Are students being prepared for college?

December 10, 2008 4:26:36 PM PST
There is an alarming report about the nation's schools that says most eighth-grade students will not be ready, academically, for college. And it might too late for them to get ready. "We've done very well," Casimir Pulaski school principal Steven Murphy said. "We have met our expectations here and exceeded them."

Eighth graders the school in Yonkers are confident that they are prepared for the future.

"The exams are really rigorous, and I feel like I'm getting really good experience here," student Loreli Mojica said.

Pulaski is a pre-K through eighth grade school.

"We really keep it consistent, and the standards and expectations from elementary school are the same when they get up here," English language arts teacher Mary O'Toole said.

But this school is apparently the exception. The new study shows that more than 80 percent of eighth graders, nationwide, are not on track to do college work, or to be prepared for the careers that would follow college.

The study measured English, math, reading and science skills of the same students in eighth grade and again in 12th grade. Results showed that eighth-grade academic achievement is the best predictor of college readiness, and it suggests that if eighth graders are not on track, the impact may be "nearly irreversible." But we're told that at Pulaski, the students have ownership of what they learn.

"It's exactly like being in college," math teacher Bryan Kreps said. "They have to think for themselves, work collaboratively with other students and come up with their own ideas, and then we prove it."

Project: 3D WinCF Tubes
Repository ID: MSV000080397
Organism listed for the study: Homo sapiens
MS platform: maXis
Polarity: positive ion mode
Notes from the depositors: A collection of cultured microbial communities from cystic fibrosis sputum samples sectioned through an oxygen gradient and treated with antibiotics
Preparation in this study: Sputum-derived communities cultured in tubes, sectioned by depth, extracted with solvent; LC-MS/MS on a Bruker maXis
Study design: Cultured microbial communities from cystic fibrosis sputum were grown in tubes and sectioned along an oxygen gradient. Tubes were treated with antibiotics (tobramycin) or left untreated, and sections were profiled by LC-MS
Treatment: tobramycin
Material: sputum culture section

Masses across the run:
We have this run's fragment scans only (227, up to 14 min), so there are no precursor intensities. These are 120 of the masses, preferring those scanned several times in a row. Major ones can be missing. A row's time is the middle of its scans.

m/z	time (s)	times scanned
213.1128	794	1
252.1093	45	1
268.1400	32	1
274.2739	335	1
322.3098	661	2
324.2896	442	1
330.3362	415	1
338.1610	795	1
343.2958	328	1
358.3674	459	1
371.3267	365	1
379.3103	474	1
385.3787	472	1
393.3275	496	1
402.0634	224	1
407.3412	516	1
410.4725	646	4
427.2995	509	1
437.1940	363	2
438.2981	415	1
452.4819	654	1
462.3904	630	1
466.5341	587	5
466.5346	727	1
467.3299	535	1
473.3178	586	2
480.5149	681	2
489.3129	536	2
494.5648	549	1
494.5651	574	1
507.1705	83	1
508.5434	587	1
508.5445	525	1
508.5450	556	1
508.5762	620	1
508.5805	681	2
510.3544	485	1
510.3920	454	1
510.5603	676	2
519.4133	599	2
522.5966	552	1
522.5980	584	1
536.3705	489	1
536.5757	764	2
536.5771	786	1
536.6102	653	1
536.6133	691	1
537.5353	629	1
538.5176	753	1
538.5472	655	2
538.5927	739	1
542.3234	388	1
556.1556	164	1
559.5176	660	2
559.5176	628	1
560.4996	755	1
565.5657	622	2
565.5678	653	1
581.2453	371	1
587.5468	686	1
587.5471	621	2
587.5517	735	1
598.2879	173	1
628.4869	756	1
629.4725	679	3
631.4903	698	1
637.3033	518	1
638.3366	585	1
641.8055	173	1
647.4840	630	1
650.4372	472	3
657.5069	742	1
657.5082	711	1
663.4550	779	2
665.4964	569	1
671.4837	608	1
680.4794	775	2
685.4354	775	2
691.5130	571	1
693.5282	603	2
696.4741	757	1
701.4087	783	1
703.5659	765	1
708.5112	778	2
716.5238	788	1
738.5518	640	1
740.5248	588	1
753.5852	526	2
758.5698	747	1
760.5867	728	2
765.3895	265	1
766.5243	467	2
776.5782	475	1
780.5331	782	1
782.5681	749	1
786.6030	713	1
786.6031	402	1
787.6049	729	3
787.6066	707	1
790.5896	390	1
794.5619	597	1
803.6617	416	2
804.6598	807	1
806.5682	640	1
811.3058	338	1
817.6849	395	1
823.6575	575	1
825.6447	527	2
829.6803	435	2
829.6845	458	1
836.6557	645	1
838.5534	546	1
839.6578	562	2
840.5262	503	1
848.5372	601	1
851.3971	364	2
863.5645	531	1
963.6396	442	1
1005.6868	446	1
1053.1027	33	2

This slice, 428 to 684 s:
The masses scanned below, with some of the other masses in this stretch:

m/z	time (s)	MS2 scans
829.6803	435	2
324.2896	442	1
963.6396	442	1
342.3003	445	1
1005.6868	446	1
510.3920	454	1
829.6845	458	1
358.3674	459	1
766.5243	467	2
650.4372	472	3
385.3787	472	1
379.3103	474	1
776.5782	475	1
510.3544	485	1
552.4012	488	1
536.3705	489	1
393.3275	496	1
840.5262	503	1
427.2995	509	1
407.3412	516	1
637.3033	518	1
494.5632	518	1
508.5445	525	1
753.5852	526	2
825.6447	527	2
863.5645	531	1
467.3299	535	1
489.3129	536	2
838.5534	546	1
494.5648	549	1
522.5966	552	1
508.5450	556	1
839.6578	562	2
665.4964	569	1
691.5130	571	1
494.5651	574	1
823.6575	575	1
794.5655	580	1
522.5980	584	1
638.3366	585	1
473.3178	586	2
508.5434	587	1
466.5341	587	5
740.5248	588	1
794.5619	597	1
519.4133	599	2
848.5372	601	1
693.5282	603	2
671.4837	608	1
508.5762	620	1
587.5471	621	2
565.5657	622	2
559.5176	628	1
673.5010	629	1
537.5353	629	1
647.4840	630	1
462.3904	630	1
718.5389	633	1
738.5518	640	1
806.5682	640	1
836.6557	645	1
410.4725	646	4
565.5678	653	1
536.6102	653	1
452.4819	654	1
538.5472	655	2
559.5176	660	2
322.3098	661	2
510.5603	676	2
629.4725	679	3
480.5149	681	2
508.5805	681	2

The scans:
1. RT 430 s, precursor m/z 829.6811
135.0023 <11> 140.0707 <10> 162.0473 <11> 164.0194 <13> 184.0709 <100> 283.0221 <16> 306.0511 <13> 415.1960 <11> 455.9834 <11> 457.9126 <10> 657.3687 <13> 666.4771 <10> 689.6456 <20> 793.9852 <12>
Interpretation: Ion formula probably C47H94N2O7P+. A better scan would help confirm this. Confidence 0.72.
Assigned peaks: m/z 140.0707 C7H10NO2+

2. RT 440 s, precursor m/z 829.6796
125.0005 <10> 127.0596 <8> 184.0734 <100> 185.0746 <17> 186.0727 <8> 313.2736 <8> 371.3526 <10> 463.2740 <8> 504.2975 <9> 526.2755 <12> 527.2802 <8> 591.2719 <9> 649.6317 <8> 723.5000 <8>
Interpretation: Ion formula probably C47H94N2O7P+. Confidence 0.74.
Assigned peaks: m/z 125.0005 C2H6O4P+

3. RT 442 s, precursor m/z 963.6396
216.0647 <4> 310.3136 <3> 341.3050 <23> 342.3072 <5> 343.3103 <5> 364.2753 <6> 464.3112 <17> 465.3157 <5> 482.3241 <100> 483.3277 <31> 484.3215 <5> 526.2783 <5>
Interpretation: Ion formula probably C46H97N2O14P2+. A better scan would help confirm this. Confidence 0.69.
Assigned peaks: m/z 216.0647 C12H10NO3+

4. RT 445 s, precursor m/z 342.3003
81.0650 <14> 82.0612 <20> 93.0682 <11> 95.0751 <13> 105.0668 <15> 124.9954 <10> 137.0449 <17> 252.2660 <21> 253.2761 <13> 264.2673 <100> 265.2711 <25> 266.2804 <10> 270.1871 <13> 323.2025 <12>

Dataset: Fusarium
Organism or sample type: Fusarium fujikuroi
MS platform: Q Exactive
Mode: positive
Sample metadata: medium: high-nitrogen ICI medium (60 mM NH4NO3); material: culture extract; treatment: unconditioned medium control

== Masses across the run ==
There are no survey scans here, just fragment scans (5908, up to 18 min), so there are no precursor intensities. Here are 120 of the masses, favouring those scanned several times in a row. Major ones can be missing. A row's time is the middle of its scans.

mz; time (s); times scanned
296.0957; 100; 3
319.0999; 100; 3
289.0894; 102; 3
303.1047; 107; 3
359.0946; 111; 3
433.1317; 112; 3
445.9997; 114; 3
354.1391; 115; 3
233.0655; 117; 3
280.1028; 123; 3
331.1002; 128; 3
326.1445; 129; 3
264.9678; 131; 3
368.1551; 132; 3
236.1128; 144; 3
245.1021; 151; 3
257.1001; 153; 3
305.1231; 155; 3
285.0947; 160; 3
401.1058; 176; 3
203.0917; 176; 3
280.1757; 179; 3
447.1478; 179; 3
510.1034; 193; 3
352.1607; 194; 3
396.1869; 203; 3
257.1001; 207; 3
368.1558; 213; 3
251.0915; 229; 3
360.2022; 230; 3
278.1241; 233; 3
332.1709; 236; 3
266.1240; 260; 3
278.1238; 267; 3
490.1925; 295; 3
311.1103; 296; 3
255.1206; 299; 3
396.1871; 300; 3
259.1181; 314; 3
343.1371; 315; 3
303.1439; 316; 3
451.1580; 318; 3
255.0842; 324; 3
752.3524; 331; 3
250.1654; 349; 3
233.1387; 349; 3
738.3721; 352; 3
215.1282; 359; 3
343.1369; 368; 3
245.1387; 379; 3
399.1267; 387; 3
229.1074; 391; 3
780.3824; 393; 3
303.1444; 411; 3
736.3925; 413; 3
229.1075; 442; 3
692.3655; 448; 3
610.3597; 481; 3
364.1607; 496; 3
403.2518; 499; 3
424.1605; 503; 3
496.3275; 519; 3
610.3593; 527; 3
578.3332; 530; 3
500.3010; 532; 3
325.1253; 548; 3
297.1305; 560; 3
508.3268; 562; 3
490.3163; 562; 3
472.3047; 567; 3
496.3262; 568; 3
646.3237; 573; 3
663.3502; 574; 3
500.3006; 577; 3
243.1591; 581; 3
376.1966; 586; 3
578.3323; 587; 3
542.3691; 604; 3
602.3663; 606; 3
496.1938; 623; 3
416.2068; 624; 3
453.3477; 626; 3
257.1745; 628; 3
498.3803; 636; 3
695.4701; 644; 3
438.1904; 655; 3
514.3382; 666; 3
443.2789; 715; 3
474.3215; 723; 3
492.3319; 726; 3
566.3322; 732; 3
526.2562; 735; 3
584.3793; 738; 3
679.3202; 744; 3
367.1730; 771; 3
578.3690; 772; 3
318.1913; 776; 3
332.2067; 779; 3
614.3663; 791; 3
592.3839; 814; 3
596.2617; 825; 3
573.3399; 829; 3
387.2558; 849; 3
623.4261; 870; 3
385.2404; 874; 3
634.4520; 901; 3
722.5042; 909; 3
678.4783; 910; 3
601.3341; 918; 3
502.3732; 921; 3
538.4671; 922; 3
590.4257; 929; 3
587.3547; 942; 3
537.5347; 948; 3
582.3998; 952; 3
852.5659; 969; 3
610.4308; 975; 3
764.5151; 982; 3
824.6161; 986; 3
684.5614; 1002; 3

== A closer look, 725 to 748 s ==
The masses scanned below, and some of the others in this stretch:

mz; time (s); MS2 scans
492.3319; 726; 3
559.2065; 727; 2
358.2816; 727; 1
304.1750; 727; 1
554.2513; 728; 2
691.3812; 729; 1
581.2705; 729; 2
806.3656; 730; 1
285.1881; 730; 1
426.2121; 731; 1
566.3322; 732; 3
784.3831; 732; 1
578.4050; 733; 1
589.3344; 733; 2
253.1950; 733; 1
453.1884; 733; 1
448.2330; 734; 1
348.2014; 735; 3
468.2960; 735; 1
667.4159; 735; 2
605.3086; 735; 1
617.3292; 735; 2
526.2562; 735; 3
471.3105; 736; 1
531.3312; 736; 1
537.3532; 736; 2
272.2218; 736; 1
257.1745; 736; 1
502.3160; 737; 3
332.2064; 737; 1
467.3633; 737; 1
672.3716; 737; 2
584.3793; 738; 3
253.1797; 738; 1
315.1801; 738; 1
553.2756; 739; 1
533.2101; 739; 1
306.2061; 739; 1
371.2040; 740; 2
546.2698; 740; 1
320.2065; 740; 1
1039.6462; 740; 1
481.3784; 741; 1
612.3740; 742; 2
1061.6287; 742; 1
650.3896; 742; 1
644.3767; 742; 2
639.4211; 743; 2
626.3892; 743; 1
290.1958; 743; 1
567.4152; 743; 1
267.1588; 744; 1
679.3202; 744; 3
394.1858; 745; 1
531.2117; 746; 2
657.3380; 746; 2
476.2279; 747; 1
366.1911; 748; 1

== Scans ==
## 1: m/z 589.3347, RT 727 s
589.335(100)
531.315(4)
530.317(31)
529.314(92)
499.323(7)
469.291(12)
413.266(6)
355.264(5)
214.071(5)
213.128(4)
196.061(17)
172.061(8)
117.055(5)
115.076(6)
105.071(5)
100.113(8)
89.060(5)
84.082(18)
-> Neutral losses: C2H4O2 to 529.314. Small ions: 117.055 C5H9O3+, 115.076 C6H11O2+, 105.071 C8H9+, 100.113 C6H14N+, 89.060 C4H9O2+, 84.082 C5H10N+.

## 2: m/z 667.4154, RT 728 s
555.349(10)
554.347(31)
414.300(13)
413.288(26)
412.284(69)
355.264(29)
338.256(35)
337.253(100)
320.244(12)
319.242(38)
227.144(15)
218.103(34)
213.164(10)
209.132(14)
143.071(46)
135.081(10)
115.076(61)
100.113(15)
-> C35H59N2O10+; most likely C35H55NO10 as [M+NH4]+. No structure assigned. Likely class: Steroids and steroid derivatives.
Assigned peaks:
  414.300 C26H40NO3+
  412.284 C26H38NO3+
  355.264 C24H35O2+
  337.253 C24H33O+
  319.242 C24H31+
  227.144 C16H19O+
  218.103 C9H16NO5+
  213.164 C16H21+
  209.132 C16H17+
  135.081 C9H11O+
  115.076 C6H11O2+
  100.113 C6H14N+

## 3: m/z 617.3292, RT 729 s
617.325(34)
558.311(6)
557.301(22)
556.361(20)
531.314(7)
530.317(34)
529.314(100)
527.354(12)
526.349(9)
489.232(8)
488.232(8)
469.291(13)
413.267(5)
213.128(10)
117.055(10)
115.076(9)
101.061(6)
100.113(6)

"They're responsible for all their classes, their books, their lockers," parent Eilish Robinson said. "They're very on top of them."

The pre-K students wore T-shirts Wednesday indicating they are the college graduating class of 2022.

"This environment provides them a slower transition," parent Sara Humphreys said. "An opportunity to learn the organizational skills, the time management skills that they're going to need to not only be successful in high school, but then again, once they get to college."

The ACT report makes recommendations similar to what happens at Pulaski, plus more funding for middle and high school intervention.

The executive summary of the full report can be found at

The full report is online at

The press release can be found at


STORY BY: Education reporter Art McFarland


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